Thursday, April 07, 2022

"Save The Earth Green Deal"

A couple days ago, a reader objected to a post by asserting that without being made to do things they don't want to do via a system of rewards and punishments, and do them to certain standards, children would grow up to become unemployable drags on society. I'm paraphrasing here, but his view was that life is hard, humans are essentially evil, and doing things for pleasure is a potentially dangerous waste of time. Without the firm control and guidance of responsible adults, he believes, they will never acquire the skills and habits necessary to become self-sufficient. He finished by writing, "All the while complaining how hard and unfair life is while trying to purchase i-phones and 60,000 dollar cars to save the earth green deal." (I fixed the typos, but not the grammar.)

This is a widely held idea, one that goes back at least to Thomas Hobbes and his masterwork of philosophy Leviathan with it's warnings of life being "solitary, poor, nasty, brutish, and short" without the strong controlling hand of institutions like government, the church, and schools. Later came the Enlightenment philosophers like John Locke and Jean-Jaques Rousseau who countered that humans are essentially good and that the function of institutions is to help us achieve our highest potential, both as individuals as well as society. It was from these thinkers that such things as modern democracy and universal education came about, but Hobbes is still clearly with us.

I share this by way of placing this reader in the mainstream of ideas. He is not an outlier. There are many who believe as he does. Indeed, when you look at how our schools tend to be set up, at the view of humankind that they embody, especially children, we see that his view may still be the predominant one. Looked at this way, school is not so much an institution designed around learning, but rather as a ritual ordeal that we expect our children to endure and overcome in order to enter the world of adulthood. It's a harsh desert they must cross or a frozen peak they must scale in order to join the rest of us in this nasty, brutish, and short life. We must, of course, use carrots and sticks because otherwise they will want to remain behind in the blissful, naiveté of childishness where they fantasize about how they can do impossible and silly things like "save the earth green deal."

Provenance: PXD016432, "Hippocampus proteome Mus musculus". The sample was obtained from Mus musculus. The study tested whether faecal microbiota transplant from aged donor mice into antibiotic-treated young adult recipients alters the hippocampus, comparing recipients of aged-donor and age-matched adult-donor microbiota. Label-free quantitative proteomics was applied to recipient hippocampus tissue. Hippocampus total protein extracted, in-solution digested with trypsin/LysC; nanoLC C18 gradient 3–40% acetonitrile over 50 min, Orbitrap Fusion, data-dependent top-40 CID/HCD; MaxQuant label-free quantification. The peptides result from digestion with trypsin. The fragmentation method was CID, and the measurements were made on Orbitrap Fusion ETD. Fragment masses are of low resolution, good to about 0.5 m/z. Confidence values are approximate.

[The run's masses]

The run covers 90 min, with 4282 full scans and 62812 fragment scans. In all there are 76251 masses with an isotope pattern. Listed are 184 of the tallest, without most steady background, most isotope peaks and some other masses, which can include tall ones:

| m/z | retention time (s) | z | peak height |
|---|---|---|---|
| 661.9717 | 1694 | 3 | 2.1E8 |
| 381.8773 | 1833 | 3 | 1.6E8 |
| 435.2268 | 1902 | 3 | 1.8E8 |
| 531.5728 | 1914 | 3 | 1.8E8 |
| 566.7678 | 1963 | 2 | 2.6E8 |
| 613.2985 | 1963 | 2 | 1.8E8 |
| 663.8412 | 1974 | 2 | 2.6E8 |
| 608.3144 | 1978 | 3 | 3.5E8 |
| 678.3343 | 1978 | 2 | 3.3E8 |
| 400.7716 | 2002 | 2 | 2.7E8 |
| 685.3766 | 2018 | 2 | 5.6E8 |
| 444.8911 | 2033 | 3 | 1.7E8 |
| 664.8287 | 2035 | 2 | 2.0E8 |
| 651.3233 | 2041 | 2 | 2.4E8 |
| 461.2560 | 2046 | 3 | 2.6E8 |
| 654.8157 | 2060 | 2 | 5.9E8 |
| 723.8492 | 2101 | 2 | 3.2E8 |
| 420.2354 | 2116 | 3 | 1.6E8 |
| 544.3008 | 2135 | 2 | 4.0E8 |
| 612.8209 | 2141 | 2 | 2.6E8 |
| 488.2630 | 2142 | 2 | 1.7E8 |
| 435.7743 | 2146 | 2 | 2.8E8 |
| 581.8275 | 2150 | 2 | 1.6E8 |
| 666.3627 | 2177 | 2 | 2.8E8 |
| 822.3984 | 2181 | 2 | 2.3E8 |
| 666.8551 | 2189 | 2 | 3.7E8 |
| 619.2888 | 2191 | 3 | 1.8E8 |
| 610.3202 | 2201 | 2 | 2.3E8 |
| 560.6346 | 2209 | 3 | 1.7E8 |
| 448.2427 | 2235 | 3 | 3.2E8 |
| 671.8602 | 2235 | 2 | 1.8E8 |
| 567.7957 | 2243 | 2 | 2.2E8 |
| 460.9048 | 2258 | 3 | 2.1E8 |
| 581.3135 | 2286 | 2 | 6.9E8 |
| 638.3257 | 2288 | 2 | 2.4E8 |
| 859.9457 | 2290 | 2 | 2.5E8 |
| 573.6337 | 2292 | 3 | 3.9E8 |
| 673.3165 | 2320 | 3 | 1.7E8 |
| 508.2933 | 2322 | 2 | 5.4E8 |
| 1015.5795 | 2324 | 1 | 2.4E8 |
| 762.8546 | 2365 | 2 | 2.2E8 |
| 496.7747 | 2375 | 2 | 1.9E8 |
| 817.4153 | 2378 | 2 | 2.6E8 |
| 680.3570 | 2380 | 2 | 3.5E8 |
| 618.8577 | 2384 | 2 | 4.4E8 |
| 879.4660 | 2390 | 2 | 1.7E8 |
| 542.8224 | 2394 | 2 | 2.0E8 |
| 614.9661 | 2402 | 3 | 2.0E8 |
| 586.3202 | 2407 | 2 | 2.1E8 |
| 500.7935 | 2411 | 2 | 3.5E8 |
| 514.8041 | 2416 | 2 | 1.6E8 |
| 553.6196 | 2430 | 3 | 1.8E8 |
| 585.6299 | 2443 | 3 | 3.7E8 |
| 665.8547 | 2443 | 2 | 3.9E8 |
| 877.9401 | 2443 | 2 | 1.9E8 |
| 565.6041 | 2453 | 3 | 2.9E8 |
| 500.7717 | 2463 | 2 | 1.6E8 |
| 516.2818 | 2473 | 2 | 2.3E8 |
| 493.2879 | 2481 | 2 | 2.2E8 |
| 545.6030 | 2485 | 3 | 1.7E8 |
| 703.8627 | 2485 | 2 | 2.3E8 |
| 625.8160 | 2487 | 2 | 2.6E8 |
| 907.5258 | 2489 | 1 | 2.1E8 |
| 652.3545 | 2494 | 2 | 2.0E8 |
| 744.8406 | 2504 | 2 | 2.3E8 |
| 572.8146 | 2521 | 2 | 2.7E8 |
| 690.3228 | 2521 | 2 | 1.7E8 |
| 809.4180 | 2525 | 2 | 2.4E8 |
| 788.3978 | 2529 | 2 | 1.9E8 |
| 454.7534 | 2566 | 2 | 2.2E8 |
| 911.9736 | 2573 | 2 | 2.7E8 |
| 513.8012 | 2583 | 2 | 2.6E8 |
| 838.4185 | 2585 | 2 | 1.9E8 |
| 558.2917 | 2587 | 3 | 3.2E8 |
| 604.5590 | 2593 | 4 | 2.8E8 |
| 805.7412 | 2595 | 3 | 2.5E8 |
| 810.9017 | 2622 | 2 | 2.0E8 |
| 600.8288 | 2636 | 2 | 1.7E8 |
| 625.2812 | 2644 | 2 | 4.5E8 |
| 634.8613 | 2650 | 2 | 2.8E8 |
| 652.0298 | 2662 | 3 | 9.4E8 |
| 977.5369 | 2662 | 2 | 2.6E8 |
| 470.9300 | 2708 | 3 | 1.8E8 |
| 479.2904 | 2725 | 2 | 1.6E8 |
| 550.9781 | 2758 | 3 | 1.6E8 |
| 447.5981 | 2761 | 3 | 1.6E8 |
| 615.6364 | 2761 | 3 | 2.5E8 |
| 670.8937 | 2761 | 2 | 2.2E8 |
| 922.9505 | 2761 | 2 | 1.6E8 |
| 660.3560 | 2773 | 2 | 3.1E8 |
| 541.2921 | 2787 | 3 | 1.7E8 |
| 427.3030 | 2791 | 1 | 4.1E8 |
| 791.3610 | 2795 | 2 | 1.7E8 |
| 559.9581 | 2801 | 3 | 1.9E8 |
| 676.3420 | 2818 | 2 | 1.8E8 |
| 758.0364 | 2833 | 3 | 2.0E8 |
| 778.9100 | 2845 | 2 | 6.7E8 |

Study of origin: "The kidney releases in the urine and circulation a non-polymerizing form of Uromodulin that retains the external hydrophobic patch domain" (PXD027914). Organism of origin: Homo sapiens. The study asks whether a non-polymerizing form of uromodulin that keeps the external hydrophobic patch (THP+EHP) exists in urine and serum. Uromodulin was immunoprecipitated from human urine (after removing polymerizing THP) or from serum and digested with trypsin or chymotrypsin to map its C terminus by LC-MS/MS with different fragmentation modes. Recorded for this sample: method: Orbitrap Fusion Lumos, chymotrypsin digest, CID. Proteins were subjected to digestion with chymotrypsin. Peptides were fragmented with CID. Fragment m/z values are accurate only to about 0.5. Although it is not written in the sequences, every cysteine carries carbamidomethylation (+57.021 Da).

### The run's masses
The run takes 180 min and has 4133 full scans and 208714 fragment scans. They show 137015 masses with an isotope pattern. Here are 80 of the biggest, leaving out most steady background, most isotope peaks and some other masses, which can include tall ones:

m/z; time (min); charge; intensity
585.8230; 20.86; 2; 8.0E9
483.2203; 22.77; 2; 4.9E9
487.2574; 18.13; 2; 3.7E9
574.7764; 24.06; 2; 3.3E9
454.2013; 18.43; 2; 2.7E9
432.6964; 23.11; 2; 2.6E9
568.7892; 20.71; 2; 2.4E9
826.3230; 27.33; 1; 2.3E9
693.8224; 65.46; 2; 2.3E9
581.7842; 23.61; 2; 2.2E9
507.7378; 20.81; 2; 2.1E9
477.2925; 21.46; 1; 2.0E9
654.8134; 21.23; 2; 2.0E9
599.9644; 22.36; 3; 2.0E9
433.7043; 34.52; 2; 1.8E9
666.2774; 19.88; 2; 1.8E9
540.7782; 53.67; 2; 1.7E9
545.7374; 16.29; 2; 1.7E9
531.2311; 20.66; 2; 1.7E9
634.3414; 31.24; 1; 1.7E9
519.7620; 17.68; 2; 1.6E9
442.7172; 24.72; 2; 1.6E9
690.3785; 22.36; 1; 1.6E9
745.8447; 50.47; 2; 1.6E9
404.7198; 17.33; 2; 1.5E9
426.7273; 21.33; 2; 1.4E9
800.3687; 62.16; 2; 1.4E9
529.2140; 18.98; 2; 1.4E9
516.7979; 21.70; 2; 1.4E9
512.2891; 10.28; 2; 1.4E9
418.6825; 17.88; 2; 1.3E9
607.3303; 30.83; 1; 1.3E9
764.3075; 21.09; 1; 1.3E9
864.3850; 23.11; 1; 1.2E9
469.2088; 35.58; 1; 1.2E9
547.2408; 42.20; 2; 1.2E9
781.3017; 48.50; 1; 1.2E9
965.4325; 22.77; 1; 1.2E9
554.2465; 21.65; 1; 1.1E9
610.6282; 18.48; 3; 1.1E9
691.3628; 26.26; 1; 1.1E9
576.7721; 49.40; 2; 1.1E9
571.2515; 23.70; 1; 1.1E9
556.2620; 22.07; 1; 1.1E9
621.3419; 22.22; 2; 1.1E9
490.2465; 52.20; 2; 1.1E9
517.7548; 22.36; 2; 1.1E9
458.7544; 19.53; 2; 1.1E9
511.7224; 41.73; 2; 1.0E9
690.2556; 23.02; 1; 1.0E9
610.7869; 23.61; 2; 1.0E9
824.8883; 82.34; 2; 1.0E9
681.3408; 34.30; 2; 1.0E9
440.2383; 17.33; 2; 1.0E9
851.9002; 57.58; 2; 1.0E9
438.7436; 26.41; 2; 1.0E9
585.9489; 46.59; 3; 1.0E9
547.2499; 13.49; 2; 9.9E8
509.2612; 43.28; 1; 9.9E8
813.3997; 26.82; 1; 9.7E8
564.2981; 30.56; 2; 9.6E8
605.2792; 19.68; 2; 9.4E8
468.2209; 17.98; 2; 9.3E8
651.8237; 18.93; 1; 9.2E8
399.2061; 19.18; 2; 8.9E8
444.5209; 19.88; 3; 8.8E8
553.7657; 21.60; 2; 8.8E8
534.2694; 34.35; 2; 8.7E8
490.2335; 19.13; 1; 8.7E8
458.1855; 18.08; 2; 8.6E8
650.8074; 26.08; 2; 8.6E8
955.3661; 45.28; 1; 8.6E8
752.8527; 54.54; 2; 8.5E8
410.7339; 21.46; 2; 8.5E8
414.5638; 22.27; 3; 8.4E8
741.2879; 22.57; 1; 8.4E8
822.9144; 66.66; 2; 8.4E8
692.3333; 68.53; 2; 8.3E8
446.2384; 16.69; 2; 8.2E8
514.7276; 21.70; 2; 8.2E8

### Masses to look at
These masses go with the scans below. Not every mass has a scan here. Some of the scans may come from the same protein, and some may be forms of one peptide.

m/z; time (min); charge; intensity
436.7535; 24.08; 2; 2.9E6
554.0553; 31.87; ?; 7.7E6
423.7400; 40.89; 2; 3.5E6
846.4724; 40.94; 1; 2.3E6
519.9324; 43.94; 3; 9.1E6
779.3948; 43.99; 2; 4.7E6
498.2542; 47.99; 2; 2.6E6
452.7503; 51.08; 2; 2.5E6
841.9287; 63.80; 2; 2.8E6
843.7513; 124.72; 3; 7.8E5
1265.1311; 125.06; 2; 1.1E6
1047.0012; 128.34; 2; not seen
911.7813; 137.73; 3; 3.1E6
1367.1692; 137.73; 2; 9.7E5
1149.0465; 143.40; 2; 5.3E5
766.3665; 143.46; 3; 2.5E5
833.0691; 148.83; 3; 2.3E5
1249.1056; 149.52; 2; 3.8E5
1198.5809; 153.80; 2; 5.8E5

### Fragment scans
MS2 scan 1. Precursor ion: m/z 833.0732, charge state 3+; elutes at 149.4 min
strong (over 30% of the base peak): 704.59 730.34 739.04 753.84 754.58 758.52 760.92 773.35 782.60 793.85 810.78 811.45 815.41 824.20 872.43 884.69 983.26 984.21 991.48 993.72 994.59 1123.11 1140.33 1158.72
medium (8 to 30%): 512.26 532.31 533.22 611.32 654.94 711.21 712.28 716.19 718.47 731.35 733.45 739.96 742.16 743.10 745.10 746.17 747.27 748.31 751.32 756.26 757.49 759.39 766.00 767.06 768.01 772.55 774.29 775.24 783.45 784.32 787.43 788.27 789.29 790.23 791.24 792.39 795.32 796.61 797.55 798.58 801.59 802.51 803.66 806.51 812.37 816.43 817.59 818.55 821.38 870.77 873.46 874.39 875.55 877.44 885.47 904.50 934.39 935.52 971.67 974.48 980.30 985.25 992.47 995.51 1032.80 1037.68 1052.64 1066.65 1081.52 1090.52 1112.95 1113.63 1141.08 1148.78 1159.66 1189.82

If this is how one sees humanity, then it makes sense to prepare children in this way, to disabuse them of any ideas of greatness or genius lest they be disappointed and focus them instead on their own, individual achievements so that their life, at least, will be a little less nasty, brutish, and short.

Those of us who take the opposite view of humanity, and children in particular, approach learning as a way to raise ourselves as a society above the nasty, brutish, and short (an objective that, frankly, seems farther away than ever given the horrifying events unfolding in Ukraine and elsewhere). We wish not to prepare children for the world as it is, but rather to be better: to be smarter, more creative, and more compassionate; to be self-motivated and passionate; and to know that "self-sufficiency" and "bootstraps" are myths that divide rather than unite. 

We envision a future in which the hopeful, enthusiastic curiosity of childhood is never extinguished because, indeed, it will only be in this way that we can ever hope to save anything, let alone "the earth green deal."

This is not just the question of our time, but of all time. 


"I recommend these books to everyone concerned with children and the future of humanity." ~Peter Gray, Ph.D. If you want to see what Dr. Gray is talking about you can find Teacher Tom's First Book and Teacher Tom's Second Book right here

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